Many papers you'll write in college require "peer-reviewed articles." The "peers" reviewing these articles are experts in the same field as the author; for instance, physics professors will review a physics professor's article.
A professor or other expert submits their article to the editor of a journal in their field. For instance, a psychology professor might submit an article to the Journal of Abnormal Psychology. A physicist would submit a paper to Applied Physics journal. The editors of these academic journals then ask the authors' peers - other professors or experts in this field - to evaluate the submitted articles. Those experts then submit their comments and reviews back to the editor, who returns them to the author, who answers the criticisms and rewrites portions of the article to satisfy his "peer" reviewers.
You can see why this review of articles would takes months or years. This lengthy review process explains why peer-reviewed journals - also known as scholarly or academic journals - publish only two or four times a year.
Your instructors want to know you can find peer-reviewed articles. This means using limiters to narrow your search results in databases to find these articles. Librarians can help you with this. Databases vary greatly and each offers different features. We can't cover them all here, but we can use a search in one of the more widely used databases as an example. Start from the library's homepage (Links to an external site.) and click on the "Articles" tab, shown in black in the illustration below. From the left drop-down menu, we'll use a database that includes nearly 4,000 full-text, peer-reviewed journals, Academic Search Complete, highlighted in blue, above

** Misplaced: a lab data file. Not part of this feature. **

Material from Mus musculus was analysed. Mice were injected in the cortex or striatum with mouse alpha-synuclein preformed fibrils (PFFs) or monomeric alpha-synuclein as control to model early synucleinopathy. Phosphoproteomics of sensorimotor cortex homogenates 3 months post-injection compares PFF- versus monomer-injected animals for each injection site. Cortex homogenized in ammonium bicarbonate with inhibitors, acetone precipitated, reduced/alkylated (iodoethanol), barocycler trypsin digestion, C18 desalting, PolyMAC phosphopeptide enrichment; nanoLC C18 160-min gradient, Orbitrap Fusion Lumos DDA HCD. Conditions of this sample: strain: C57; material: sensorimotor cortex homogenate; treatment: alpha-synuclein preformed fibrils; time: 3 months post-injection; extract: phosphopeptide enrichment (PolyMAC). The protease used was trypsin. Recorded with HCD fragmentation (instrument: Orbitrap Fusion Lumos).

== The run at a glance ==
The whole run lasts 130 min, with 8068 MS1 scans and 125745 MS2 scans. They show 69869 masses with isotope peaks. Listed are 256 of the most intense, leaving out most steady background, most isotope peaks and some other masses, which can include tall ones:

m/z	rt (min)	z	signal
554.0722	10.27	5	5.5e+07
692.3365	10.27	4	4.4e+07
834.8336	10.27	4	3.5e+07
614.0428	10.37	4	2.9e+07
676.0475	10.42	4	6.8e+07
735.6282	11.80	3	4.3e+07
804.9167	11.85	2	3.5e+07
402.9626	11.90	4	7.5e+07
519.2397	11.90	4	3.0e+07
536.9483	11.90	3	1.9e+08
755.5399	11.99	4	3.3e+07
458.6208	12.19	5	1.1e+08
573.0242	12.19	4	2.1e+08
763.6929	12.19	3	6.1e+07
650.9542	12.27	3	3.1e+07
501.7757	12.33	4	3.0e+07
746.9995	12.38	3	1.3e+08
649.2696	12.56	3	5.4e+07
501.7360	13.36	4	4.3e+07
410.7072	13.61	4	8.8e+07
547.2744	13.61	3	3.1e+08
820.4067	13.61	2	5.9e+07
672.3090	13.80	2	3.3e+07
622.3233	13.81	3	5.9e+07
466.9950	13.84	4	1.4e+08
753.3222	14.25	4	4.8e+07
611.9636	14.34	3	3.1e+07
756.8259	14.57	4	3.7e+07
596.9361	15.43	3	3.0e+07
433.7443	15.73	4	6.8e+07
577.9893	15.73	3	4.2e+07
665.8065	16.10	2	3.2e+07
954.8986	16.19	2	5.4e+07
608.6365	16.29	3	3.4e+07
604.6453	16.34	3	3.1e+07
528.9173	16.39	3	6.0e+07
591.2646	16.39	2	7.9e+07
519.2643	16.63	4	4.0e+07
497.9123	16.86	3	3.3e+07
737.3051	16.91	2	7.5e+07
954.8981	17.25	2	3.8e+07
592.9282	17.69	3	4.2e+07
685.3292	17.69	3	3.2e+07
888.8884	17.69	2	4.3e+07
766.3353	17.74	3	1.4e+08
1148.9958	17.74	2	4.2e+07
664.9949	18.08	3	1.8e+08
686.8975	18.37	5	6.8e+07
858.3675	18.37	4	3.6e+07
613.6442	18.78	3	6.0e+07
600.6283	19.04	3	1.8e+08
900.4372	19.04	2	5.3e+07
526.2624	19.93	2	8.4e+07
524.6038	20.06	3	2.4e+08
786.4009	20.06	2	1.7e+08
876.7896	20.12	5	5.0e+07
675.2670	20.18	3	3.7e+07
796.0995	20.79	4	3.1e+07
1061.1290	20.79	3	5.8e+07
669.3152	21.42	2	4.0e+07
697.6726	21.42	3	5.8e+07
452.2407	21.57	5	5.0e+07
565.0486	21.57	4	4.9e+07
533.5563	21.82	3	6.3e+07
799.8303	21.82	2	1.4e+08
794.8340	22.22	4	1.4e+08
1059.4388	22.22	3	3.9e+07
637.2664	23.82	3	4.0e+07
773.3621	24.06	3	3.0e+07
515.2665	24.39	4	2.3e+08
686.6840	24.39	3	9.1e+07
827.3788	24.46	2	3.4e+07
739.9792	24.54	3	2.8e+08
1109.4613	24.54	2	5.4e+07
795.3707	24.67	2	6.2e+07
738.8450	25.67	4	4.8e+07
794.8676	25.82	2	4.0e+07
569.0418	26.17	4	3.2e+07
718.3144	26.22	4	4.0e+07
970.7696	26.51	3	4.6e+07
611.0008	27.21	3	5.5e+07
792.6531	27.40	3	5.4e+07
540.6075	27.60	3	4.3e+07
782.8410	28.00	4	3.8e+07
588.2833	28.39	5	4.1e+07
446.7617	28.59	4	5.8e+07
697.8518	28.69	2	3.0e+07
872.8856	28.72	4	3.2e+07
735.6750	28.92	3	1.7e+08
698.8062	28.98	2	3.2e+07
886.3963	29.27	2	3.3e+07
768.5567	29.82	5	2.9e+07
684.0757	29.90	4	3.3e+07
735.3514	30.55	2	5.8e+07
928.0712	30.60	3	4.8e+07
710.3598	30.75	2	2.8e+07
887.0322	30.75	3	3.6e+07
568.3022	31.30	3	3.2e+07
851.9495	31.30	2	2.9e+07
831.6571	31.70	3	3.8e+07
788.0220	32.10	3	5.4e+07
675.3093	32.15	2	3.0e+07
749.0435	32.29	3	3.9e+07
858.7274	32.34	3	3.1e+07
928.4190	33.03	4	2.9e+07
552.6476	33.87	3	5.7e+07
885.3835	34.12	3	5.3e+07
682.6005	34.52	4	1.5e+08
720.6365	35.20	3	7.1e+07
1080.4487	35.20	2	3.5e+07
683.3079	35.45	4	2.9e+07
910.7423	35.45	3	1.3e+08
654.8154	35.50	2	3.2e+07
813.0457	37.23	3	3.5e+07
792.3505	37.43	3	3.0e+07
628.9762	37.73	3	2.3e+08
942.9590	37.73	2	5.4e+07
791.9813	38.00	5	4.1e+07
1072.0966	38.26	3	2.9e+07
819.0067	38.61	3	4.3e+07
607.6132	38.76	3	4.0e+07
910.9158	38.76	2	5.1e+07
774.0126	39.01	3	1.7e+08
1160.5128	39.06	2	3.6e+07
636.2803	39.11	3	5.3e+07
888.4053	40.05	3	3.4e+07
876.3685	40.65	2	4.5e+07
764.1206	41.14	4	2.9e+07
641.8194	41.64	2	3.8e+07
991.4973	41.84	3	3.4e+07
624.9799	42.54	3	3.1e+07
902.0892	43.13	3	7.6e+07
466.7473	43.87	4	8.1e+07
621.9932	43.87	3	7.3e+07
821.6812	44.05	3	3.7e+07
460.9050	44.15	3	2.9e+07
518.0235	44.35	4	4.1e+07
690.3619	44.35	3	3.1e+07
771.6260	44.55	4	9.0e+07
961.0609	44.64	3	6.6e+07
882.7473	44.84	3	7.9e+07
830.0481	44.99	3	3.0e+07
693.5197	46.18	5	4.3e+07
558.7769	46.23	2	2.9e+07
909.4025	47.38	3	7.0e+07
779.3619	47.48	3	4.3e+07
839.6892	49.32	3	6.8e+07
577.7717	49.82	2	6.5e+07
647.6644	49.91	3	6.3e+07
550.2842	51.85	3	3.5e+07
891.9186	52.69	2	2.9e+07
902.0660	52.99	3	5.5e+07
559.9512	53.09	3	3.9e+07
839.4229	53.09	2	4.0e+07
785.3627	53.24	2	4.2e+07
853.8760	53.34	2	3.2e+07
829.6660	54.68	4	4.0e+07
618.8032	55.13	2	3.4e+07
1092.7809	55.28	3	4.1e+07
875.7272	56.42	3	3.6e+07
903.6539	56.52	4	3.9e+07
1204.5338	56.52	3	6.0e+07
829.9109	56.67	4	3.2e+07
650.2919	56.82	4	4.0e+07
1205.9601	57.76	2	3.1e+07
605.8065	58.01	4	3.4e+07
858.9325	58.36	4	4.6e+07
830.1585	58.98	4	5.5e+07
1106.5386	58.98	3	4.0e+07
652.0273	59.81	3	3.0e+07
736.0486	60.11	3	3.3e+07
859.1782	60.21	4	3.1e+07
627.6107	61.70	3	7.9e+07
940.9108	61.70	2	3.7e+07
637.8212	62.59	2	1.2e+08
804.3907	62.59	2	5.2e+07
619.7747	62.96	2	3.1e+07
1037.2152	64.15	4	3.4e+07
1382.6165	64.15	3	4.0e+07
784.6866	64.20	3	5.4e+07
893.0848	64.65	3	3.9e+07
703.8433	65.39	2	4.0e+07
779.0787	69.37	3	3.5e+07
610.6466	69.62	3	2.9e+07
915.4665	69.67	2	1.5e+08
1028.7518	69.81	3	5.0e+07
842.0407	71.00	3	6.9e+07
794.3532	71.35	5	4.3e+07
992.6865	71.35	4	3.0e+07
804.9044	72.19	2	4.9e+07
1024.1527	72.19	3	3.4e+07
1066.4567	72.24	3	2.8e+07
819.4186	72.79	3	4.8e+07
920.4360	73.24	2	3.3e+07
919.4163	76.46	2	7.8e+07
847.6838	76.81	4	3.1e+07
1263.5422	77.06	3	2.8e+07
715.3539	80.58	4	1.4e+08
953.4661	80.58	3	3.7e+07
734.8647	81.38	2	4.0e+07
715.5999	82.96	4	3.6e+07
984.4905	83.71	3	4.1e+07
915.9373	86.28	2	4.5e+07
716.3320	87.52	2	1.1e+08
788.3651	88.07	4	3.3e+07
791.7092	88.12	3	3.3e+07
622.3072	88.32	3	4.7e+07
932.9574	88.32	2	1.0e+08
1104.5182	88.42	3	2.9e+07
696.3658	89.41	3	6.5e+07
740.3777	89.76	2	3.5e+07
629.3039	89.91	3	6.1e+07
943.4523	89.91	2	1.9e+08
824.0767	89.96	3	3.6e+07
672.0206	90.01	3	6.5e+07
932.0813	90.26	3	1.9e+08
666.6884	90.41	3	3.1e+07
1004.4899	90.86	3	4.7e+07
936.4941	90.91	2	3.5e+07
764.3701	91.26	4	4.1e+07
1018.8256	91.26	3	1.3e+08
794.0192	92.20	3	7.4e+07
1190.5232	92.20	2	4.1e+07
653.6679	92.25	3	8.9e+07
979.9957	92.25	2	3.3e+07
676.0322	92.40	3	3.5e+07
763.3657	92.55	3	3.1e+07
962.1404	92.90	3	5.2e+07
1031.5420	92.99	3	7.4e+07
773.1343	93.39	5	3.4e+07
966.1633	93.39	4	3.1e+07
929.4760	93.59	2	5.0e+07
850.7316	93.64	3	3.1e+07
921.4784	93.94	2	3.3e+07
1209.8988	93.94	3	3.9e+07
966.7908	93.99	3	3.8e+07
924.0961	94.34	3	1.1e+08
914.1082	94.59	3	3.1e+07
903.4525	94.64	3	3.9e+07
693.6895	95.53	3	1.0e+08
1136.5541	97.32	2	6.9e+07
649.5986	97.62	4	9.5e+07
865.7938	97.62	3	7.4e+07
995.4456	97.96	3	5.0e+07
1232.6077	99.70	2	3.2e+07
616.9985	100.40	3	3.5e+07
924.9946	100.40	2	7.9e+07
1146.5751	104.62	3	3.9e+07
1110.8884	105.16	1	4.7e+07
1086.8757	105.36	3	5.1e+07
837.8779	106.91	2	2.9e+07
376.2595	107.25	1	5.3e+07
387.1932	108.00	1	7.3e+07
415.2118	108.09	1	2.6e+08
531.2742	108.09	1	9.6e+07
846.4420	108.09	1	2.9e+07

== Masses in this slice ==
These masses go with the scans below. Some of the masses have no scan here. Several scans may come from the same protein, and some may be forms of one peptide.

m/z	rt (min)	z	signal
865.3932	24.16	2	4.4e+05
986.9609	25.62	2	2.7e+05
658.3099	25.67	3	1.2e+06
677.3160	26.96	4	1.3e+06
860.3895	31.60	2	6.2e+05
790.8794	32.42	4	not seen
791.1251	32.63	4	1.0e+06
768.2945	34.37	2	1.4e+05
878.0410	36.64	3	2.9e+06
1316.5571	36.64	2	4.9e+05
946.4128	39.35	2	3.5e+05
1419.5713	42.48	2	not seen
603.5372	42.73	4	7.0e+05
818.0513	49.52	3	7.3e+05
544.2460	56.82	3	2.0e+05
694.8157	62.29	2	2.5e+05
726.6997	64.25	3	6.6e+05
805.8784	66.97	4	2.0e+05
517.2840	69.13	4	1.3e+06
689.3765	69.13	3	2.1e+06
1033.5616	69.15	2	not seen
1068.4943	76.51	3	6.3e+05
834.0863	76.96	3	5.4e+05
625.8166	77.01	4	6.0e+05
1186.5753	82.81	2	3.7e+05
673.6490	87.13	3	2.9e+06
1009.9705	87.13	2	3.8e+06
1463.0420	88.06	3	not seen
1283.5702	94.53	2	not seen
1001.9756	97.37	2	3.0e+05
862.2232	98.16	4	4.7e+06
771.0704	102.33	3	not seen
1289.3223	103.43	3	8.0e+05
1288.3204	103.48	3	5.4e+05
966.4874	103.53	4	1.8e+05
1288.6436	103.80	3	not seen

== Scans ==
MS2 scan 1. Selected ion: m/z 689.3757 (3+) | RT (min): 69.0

How do you judge whether a website is credible? Some of hallmarks of a credible website are:
The last three letters of a url (uniform resource locator) or link will tell you a great deal about who owns a website, who writes the content and what their purpose is. To find out more about a website, check it on Whois.
|TLD*||Abbreviation for:||Who uses it||Url of example website|
|.edu||education||universities and colleges||https://www.berkeley.edu/|
In this exercise, you and a few classmates will examine a website. Click on your assigned link to find:
|Link||Top-level domain||Author & audience||Date|
Instructors asking you to use credible sources may also use Turnitin.com to evaluate your citations to see whether you use scholarly, academic or peer-reviewed, or popular. See the box below to determine whether a source is "scholarly" or "popular."